FOI Supporters Organize Against UK Amendments

22 February 2013

Opponents of government proposals to amend the freedom of information law in the United Kingdom are organizing their campaign.

Plans include an online petition and efforts to lobby members of parliament, leaders of the opposition Campaign for Freedom of Information announced Feb. 18,

This and commentary on the proposals is contained in a report by Matt Burgess in FOI Directory and another, by Paul Gibbons, on FOI Man, and a posting by David Higgerson on his blog.

The objections were summarized by Higgersom this way:

The Campaign’s excellent Maurice Frankel delivered to succinct summary of the areas which should worry us. From a journalistic point of view, I picked up on the following proposal which should cause concern:

1. Reducing the time limit from 18 to 16 hours before a request can be rejected: Never good news to see the time cap reduced, but even more worrying when the following point is taken into consideration:

2. Allowing time for ‘considering’ FOI requests to be included in the 16/18 hour cap: This has the potential to effectively kill FOI. How on earth do you determine what counts as consideration?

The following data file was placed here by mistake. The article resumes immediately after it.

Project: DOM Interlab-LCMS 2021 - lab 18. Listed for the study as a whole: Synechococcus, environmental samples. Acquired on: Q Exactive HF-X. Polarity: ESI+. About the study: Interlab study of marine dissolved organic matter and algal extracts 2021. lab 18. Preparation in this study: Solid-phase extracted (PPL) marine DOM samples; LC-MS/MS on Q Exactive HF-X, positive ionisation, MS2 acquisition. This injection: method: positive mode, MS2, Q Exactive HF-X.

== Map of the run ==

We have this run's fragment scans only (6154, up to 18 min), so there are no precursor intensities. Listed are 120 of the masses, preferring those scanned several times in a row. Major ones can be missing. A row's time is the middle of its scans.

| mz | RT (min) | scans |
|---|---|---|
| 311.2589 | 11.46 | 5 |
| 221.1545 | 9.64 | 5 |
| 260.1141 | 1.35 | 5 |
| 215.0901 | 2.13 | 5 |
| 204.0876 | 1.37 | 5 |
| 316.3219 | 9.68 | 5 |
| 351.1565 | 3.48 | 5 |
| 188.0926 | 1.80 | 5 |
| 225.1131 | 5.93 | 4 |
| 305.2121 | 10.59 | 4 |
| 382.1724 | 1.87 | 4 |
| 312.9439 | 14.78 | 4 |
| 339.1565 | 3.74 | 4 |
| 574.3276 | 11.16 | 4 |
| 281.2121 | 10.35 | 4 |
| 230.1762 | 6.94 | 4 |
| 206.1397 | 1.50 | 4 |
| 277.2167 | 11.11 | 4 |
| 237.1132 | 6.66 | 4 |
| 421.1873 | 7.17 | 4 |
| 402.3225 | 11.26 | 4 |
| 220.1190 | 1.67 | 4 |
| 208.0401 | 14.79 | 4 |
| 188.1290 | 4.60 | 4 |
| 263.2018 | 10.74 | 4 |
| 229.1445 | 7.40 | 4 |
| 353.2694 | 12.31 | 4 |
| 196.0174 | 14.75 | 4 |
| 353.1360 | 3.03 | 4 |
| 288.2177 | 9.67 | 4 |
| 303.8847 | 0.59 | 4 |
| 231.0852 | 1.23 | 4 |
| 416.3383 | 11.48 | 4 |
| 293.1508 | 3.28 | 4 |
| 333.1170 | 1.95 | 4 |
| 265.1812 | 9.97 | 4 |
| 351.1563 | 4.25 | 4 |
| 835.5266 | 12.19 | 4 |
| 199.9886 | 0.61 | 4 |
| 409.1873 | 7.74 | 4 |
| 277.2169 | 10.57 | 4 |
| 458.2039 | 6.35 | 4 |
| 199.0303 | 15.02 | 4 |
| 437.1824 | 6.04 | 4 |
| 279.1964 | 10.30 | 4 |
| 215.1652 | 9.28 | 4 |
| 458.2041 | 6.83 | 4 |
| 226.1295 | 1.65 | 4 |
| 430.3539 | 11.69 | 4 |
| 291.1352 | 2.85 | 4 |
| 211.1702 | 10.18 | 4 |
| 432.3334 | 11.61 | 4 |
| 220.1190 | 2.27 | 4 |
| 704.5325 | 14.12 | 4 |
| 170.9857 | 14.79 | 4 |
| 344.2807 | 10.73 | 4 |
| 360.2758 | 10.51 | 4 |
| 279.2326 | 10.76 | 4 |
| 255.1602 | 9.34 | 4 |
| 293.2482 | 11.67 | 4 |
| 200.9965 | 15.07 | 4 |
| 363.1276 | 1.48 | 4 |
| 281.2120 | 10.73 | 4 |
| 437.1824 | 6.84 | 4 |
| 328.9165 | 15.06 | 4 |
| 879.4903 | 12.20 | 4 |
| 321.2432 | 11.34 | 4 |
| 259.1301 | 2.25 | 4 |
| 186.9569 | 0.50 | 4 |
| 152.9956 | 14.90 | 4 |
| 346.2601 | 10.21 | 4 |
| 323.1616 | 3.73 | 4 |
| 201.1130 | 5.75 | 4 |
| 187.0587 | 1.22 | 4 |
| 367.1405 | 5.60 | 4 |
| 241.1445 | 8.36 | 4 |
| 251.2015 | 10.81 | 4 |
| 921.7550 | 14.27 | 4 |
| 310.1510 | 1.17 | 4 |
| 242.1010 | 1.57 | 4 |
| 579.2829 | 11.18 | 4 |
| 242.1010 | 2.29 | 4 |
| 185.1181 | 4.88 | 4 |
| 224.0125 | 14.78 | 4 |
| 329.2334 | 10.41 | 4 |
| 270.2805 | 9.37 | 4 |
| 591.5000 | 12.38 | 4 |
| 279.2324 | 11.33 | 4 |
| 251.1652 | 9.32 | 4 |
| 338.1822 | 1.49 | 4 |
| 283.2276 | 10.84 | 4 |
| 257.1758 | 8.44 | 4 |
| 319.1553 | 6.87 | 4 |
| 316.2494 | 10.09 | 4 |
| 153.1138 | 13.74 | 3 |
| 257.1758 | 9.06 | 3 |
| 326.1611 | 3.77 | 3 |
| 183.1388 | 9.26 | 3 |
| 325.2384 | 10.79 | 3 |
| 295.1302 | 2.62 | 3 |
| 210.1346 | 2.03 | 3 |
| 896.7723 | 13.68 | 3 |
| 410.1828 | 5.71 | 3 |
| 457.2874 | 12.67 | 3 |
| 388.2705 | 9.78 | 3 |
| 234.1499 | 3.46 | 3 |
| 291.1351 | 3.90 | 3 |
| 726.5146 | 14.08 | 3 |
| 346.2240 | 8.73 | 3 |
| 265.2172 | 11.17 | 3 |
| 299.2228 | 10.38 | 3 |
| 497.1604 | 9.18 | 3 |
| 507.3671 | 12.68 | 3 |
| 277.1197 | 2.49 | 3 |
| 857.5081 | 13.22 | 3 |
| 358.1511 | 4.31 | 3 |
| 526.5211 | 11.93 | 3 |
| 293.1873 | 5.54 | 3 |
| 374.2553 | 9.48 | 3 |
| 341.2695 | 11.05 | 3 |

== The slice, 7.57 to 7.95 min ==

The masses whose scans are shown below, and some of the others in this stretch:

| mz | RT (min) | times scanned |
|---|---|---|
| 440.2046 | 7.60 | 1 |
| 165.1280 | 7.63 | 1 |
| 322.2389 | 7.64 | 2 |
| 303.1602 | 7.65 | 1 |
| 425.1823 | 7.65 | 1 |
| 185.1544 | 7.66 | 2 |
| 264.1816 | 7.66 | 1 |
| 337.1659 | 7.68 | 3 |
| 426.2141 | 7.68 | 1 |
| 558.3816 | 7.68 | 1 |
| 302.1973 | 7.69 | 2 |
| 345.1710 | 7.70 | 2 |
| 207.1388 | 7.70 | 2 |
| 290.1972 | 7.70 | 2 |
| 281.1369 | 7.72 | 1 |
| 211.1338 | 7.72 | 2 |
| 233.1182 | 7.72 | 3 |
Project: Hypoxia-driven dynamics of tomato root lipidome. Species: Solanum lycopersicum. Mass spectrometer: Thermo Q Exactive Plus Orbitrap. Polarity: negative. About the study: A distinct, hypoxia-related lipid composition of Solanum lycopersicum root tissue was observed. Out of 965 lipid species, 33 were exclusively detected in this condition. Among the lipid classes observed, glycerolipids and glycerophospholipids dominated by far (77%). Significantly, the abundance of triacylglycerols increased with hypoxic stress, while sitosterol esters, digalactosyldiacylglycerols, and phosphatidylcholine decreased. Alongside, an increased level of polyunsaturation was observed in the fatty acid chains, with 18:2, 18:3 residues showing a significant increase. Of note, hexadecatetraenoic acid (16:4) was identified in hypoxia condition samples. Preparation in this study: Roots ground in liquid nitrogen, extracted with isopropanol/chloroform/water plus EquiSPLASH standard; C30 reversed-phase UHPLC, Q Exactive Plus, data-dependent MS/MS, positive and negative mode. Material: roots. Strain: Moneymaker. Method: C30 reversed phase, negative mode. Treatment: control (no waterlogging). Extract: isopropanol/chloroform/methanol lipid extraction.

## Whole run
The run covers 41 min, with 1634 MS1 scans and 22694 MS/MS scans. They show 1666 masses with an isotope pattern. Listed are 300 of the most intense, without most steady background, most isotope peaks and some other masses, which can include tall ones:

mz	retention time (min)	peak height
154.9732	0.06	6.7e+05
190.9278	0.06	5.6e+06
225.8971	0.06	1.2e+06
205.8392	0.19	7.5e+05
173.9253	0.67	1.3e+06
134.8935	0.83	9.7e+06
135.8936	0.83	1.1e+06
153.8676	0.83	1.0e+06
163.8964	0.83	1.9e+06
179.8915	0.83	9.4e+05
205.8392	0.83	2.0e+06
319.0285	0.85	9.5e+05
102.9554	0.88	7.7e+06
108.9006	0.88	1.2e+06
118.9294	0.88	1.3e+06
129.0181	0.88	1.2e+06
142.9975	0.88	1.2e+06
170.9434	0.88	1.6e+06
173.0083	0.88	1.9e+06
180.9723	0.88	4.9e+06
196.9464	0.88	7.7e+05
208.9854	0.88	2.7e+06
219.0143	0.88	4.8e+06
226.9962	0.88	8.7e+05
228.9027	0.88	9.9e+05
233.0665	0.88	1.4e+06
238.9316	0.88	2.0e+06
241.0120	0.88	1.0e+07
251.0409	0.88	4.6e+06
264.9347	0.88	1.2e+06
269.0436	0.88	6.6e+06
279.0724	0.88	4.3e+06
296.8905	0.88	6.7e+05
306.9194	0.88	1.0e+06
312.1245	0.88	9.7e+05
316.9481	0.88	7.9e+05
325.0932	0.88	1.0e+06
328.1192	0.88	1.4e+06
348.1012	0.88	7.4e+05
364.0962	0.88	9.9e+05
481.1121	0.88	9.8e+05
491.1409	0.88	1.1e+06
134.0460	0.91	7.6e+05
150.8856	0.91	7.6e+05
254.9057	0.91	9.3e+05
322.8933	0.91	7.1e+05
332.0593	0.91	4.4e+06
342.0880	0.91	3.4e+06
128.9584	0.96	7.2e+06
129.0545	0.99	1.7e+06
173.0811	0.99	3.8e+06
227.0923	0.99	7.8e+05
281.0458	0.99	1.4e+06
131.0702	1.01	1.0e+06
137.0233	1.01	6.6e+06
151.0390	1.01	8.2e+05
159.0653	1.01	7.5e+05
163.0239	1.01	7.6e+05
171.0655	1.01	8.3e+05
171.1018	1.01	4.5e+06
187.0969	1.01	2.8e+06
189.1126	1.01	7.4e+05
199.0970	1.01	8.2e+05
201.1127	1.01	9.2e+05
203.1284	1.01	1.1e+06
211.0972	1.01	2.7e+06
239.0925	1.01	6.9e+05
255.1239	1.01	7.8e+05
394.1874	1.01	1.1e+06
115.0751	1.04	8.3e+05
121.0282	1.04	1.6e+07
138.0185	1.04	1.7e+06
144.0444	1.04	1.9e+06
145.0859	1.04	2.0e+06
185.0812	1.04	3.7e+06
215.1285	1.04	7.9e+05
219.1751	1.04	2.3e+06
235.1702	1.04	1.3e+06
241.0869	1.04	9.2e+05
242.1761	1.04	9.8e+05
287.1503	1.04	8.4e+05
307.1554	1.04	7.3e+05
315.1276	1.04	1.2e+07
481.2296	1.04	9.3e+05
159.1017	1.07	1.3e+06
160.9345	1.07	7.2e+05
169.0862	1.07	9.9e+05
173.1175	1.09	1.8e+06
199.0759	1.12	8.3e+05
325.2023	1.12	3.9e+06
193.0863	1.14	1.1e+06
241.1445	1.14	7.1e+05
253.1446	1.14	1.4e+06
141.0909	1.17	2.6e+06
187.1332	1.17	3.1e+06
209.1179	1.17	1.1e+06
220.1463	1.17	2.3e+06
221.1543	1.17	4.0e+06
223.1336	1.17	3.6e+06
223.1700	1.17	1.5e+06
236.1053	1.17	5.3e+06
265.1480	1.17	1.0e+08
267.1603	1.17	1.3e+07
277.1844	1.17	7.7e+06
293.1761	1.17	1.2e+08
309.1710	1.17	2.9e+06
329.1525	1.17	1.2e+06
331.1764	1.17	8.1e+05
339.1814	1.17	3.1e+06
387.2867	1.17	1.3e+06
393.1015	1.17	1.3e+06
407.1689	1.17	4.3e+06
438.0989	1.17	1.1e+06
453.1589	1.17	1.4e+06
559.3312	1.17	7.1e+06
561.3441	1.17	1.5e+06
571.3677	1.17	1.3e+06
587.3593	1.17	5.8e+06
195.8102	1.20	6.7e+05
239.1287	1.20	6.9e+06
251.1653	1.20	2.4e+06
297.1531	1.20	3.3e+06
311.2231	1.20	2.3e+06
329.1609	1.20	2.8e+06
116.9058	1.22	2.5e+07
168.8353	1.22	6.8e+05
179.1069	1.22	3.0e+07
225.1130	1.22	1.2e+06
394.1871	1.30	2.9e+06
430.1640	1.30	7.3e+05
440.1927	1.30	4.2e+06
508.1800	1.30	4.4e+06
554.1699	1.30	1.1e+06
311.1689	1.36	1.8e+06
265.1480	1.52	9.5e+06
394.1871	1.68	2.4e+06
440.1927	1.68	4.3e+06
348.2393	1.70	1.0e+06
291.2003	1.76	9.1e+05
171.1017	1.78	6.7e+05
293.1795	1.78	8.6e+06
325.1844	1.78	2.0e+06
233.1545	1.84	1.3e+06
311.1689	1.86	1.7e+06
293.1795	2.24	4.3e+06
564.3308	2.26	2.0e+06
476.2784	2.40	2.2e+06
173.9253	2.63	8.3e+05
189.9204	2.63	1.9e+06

3. Charging a flat fee to go to the Information Tribunal: This could be a flat fee of £80. You can argue that if you’ve gone to the trouble of appealing to the refusing authority, then to the Information Commissioner and still not got the answer you want, you’ll find £80 to go to the Tribunal. But that’s not the point. It’s another deterrent.

4. Asking contractors carrying out services for public authorities to operate under FOI voluntarily. Because they’ll all sign up to do that, won’t they? (I’ll do another blog on this later in the week).

5. Grouping FOI requests on different subjects but by similar people together so they can be treated as one. In theory, all local newspaper journalists going to the Home Office with FOI requests could be counted as one.

Number 2 is probably the most worrying. All of a sudden, FOI becomes less a piece of legislation where they assumption is that the information should be released, and more a piece of legislation where the assumption is that if an authority thinks about the request for long enough, the information won’t be released.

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